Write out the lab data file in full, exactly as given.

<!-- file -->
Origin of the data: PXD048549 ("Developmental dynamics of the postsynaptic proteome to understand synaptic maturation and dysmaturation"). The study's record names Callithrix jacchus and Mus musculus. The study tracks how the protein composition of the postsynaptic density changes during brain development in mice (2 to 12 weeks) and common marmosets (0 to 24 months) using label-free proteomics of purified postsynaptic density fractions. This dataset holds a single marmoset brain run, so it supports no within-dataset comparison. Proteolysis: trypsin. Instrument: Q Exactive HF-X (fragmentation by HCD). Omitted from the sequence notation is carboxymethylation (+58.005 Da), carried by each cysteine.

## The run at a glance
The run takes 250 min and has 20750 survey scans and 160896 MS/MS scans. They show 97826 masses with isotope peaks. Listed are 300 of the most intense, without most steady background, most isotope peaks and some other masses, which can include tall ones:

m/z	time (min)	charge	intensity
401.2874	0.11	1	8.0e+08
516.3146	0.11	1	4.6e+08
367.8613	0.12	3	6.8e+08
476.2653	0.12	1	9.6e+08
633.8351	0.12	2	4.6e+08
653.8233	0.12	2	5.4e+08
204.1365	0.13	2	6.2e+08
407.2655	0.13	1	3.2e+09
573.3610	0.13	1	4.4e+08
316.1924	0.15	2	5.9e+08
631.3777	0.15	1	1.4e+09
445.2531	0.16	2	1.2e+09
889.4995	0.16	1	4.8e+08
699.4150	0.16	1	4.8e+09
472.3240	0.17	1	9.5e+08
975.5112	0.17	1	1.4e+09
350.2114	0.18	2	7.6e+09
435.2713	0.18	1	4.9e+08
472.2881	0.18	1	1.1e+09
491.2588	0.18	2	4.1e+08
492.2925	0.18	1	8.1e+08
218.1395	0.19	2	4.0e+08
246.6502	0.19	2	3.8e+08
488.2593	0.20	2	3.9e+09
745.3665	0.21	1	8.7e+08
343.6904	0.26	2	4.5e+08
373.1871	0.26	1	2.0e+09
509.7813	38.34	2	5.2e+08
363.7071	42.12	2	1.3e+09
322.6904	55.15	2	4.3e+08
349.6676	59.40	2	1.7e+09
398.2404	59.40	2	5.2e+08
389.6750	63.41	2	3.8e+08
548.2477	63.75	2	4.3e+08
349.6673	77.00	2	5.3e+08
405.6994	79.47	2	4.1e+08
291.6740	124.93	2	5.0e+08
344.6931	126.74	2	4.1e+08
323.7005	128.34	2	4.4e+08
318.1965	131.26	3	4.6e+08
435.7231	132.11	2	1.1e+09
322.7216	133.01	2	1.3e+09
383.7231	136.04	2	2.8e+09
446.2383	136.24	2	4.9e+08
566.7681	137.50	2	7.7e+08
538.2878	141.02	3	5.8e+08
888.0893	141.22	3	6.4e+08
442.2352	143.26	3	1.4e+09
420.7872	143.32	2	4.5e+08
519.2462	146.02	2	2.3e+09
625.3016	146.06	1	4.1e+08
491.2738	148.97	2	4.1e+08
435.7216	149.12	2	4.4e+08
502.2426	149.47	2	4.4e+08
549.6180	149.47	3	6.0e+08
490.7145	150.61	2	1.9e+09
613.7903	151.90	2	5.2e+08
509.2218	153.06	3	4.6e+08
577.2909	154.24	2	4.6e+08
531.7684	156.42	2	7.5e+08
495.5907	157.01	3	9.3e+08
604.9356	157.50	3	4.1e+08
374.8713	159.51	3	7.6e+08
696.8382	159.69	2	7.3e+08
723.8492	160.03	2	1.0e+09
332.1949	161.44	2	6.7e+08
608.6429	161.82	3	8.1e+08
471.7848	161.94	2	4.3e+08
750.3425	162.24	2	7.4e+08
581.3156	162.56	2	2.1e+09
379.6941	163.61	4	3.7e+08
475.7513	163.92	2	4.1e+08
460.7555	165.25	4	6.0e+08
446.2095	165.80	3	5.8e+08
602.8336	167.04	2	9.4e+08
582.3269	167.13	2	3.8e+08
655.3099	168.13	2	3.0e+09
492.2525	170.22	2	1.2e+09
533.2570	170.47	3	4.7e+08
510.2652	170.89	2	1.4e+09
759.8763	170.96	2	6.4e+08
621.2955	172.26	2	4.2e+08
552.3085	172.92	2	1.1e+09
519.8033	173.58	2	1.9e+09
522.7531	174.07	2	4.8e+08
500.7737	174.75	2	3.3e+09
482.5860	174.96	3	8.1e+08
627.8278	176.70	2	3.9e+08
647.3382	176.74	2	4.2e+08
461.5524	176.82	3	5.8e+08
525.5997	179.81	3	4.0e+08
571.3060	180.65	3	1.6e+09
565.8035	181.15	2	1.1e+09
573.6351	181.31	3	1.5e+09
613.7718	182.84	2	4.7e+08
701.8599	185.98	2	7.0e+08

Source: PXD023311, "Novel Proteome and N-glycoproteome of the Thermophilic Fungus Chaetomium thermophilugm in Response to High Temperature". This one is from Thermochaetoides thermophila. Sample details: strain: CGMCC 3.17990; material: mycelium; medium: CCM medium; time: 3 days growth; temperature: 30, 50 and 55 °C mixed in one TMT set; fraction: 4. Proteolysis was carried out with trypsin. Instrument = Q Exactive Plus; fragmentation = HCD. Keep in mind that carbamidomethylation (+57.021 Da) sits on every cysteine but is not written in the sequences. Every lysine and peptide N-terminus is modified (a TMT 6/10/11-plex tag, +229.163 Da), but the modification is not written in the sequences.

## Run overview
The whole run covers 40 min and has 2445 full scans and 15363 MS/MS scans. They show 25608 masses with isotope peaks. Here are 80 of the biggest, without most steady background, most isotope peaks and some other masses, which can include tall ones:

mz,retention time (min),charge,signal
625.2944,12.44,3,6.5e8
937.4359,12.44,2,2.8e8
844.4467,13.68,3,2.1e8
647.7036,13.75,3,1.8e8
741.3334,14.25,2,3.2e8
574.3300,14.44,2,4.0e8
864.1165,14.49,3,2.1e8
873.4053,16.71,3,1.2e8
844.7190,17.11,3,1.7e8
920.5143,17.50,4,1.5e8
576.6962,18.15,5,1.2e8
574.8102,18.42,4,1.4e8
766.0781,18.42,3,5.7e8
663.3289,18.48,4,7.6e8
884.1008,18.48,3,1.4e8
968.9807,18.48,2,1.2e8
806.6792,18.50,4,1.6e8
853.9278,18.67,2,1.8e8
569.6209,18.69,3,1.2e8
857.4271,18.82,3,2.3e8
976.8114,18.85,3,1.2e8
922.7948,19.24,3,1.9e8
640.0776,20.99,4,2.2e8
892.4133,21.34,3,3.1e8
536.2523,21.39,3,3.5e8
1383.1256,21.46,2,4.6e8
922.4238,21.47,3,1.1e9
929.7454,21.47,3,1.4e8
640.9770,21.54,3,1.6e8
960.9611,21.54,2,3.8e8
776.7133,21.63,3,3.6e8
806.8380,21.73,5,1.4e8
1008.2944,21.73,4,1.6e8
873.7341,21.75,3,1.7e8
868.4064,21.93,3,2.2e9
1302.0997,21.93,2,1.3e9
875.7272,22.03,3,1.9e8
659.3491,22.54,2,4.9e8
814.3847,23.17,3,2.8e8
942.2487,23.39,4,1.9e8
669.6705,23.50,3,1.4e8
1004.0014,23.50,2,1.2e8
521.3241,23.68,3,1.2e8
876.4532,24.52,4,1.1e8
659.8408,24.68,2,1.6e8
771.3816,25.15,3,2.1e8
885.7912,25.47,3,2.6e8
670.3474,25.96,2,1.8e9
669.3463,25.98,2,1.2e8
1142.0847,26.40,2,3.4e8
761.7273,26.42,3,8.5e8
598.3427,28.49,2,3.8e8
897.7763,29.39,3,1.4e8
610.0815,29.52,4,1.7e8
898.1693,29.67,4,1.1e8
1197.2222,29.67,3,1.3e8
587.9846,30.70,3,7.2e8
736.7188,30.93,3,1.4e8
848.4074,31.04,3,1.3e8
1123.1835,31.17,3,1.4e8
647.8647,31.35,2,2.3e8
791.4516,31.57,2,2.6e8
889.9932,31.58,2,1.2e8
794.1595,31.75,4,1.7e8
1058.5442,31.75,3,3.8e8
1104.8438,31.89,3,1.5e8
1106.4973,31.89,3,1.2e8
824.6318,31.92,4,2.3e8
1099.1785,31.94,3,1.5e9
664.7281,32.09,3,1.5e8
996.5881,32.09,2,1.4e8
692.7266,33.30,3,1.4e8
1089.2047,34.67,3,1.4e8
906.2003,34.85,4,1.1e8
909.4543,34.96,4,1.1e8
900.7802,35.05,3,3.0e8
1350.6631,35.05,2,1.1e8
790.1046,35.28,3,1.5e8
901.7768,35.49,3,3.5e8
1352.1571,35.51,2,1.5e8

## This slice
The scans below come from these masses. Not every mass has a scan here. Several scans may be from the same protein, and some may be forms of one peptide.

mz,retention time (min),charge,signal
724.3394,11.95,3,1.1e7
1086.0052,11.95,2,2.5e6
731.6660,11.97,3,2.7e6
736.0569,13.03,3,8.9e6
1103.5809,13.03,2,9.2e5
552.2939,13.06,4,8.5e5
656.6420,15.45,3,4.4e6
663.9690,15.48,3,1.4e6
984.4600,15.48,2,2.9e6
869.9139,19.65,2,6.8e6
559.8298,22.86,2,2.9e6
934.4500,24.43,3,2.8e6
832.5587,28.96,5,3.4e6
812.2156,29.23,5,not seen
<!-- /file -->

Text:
Origin of the data: PXD048549 ("Developmental dynamics of the postsynaptic proteome to understand synaptic maturation and dysmaturation"). The study's record names Callithrix jacchus and Mus musculus. The study tracks how the protein composition of the postsynaptic density changes during brain development in mice (2 to 12 weeks) and common marmosets (0 to 24 months) using label-free proteomics of purified postsynaptic density fractions. This dataset holds a single marmoset brain run, so it supports no within-dataset comparison. Proteolysis: trypsin. Instrument: Q Exactive HF-X (fragmentation by HCD). Omitted from the sequence notation is carboxymethylation (+58.005 Da), carried by each cysteine.

## The run at a glance
The run takes 250 min and has 20750 survey scans and 160896 MS/MS scans. They show 97826 masses with isotope peaks. Listed are 300 of the most intense, without most steady background, most isotope peaks and some other masses, which can include tall ones:

m/z	time (min)	charge	intensity
401.2874	0.11	1	8.0e+08
516.3146	0.11	1	4.6e+08
367.8613	0.12	3	6.8e+08
476.2653	0.12	1	9.6e+08
633.8351	0.12	2	4.6e+08
653.8233	0.12	2	5.4e+08
204.1365	0.13	2	6.2e+08
407.2655	0.13	1	3.2e+09
573.3610	0.13	1	4.4e+08
316.1924	0.15	2	5.9e+08
631.3777	0.15	1	1.4e+09
445.2531	0.16	2	1.2e+09
889.4995	0.16	1	4.8e+08
699.4150	0.16	1	4.8e+09
472.3240	0.17	1	9.5e+08
975.5112	0.17	1	1.4e+09
350.2114	0.18	2	7.6e+09
435.2713	0.18	1	4.9e+08
472.2881	0.18	1	1.1e+09
491.2588	0.18	2	4.1e+08
492.2925	0.18	1	8.1e+08
218.1395	0.19	2	4.0e+08
246.6502	0.19	2	3.8e+08
488.2593	0.20	2	3.9e+09
745.3665	0.21	1	8.7e+08
343.6904	0.26	2	4.5e+08
373.1871	0.26	1	2.0e+09
509.7813	38.34	2	5.2e+08
363.7071	42.12	2	1.3e+09
322.6904	55.15	2	4.3e+08
349.6676	59.40	2	1.7e+09
398.2404	59.40	2	5.2e+08
389.6750	63.41	2	3.8e+08
548.2477	63.75	2	4.3e+08
349.6673	77.00	2	5.3e+08
405.6994	79.47	2	4.1e+08
291.6740	124.93	2	5.0e+08
344.6931	126.74	2	4.1e+08
323.7005	128.34	2	4.4e+08
318.1965	131.26	3	4.6e+08
435.7231	132.11	2	1.1e+09
322.7216	133.01	2	1.3e+09
383.7231	136.04	2	2.8e+09
446.2383	136.24	2	4.9e+08
566.7681	137.50	2	7.7e+08
538.2878	141.02	3	5.8e+08
888.0893	141.22	3	6.4e+08
442.2352	143.26	3	1.4e+09
420.7872	143.32	2	4.5e+08
519.2462	146.02	2	2.3e+09
625.3016	146.06	1	4.1e+08
491.2738	148.97	2	4.1e+08
435.7216	149.12	2	4.4e+08
502.2426	149.47	2	4.4e+08
549.6180	149.47	3	6.0e+08
490.7145	150.61	2	1.9e+09
613.7903	151.90	2	5.2e+08
509.2218	153.06	3	4.6e+08
577.2909	154.24	2	4.6e+08
531.7684	156.42	2	7.5e+08
495.5907	157.01	3	9.3e+08
604.9356	157.50	3	4.1e+08
374.8713	159.51	3	7.6e+08
696.8382	159.69	2	7.3e+08
723.8492	160.03	2	1.0e+09
332.1949	161.44	2	6.7e+08
608.6429	161.82	3	8.1e+08
471.7848	161.94	2	4.3e+08
750.3425	162.24	2	7.4e+08
581.3156	162.56	2	2.1e+09
379.6941	163.61	4	3.7e+08
475.7513	163.92	2	4.1e+08
460.7555	165.25	4	6.0e+08
446.2095	165.80	3	5.8e+08
602.8336	167.04	2	9.4e+08
582.3269	167.13	2	3.8e+08
655.3099	168.13	2	3.0e+09
492.2525	170.22	2	1.2e+09
533.2570	170.47	3	4.7e+08
510.2652	170.89	2	1.4e+09
759.8763	170.96	2	6.4e+08
621.2955	172.26	2	4.2e+08
552.3085	172.92	2	1.1e+09
519.8033	173.58	2	1.9e+09
522.7531	174.07	2	4.8e+08
500.7737	174.75	2	3.3e+09
482.5860	174.96	3	8.1e+08
627.8278	176.70	2	3.9e+08
647.3382	176.74	2	4.2e+08
461.5524	176.82	3	5.8e+08
525.5997	179.81	3	4.0e+08
571.3060	180.65	3	1.6e+09
565.8035	181.15	2	1.1e+09
573.6351	181.31	3	1.5e+09
613.7718	182.84	2	4.7e+08
701.8599	185.98	2	7.0e+08

Source: PXD023311, "Novel Proteome and N-glycoproteome of the Thermophilic Fungus Chaetomium thermophilugm in Response to High Temperature". This one is from Thermochaetoides thermophila. Sample details: strain: CGMCC 3.17990; material: mycelium; medium: CCM medium; time: 3 days growth; temperature: 30, 50 and 55 °C mixed in one TMT set; fraction: 4. Proteolysis was carried out with trypsin. Instrument = Q Exactive Plus; fragmentation = HCD. Keep in mind that carbamidomethylation (+57.021 Da) sits on every cysteine but is not written in the sequences. Every lysine and peptide N-terminus is modified (a TMT 6/10/11-plex tag, +229.163 Da), but the modification is not written in the sequences.

## Run overview
The whole run covers 40 min and has 2445 full scans and 15363 MS/MS scans. They show 25608 masses with isotope peaks. Here are 80 of the biggest, without most steady background, most isotope peaks and some other masses, which can include tall ones:

mz,retention time (min),charge,signal
625.2944,12.44,3,6.5e8
937.4359,12.44,2,2.8e8
844.4467,13.68,3,2.1e8
647.7036,13.75,3,1.8e8
741.3334,14.25,2,3.2e8
574.3300,14.44,2,4.0e8
864.1165,14.49,3,2.1e8
873.4053,16.71,3,1.2e8
844.7190,17.11,3,1.7e8
920.5143,17.50,4,1.5e8
576.6962,18.15,5,1.2e8
574.8102,18.42,4,1.4e8
766.0781,18.42,3,5.7e8
663.3289,18.48,4,7.6e8
884.1008,18.48,3,1.4e8
968.9807,18.48,2,1.2e8
806.6792,18.50,4,1.6e8
853.9278,18.67,2,1.8e8
569.6209,18.69,3,1.2e8
857.4271,18.82,3,2.3e8
976.8114,18.85,3,1.2e8
922.7948,19.24,3,1.9e8
640.0776,20.99,4,2.2e8
892.4133,21.34,3,3.1e8
536.2523,21.39,3,3.5e8
1383.1256,21.46,2,4.6e8
922.4238,21.47,3,1.1e9
929.7454,21.47,3,1.4e8
640.9770,21.54,3,1.6e8
960.9611,21.54,2,3.8e8
776.7133,21.63,3,3.6e8
806.8380,21.73,5,1.4e8
1008.2944,21.73,4,1.6e8
873.7341,21.75,3,1.7e8
868.4064,21.93,3,2.2e9
1302.0997,21.93,2,1.3e9
875.7272,22.03,3,1.9e8
659.3491,22.54,2,4.9e8
814.3847,23.17,3,2.8e8
942.2487,23.39,4,1.9e8
669.6705,23.50,3,1.4e8
1004.0014,23.50,2,1.2e8
521.3241,23.68,3,1.2e8
876.4532,24.52,4,1.1e8
659.8408,24.68,2,1.6e8
771.3816,25.15,3,2.1e8
885.7912,25.47,3,2.6e8
670.3474,25.96,2,1.8e9
669.3463,25.98,2,1.2e8
1142.0847,26.40,2,3.4e8
761.7273,26.42,3,8.5e8
598.3427,28.49,2,3.8e8
897.7763,29.39,3,1.4e8
610.0815,29.52,4,1.7e8
898.1693,29.67,4,1.1e8
1197.2222,29.67,3,1.3e8
587.9846,30.70,3,7.2e8
736.7188,30.93,3,1.4e8
848.4074,31.04,3,1.3e8
1123.1835,31.17,3,1.4e8
647.8647,31.35,2,2.3e8
791.4516,31.57,2,2.6e8
889.9932,31.58,2,1.2e8
794.1595,31.75,4,1.7e8
1058.5442,31.75,3,3.8e8
1104.8438,31.89,3,1.5e8
1106.4973,31.89,3,1.2e8
824.6318,31.92,4,2.3e8
1099.1785,31.94,3,1.5e9
664.7281,32.09,3,1.5e8
996.5881,32.09,2,1.4e8
692.7266,33.30,3,1.4e8
1089.2047,34.67,3,1.4e8
906.2003,34.85,4,1.1e8
909.4543,34.96,4,1.1e8
900.7802,35.05,3,3.0e8
1350.6631,35.05,2,1.1e8
790.1046,35.28,3,1.5e8
901.7768,35.49,3,3.5e8
1352.1571,35.51,2,1.5e8

## This slice
The scans below come from these masses. Not every mass has a scan here. Several scans may be from the same protein, and some may be forms of one peptide.

mz,retention time (min),charge,signal
724.3394,11.95,3,1.1e7
1086.0052,11.95,2,2.5e6
731.6660,11.97,3,2.7e6
736.0569,13.03,3,8.9e6
1103.5809,13.03,2,9.2e5
552.2939,13.06,4,8.5e5
656.6420,15.45,3,4.4e6
663.9690,15.48,3,1.4e6
984.4600,15.48,2,2.9e6
869.9139,19.65,2,6.8e6
559.8298,22.86,2,2.9e6
934.4500,24.43,3,2.8e6
832.5587,28.96,5,3.4e6
812.2156,29.23,5,not seen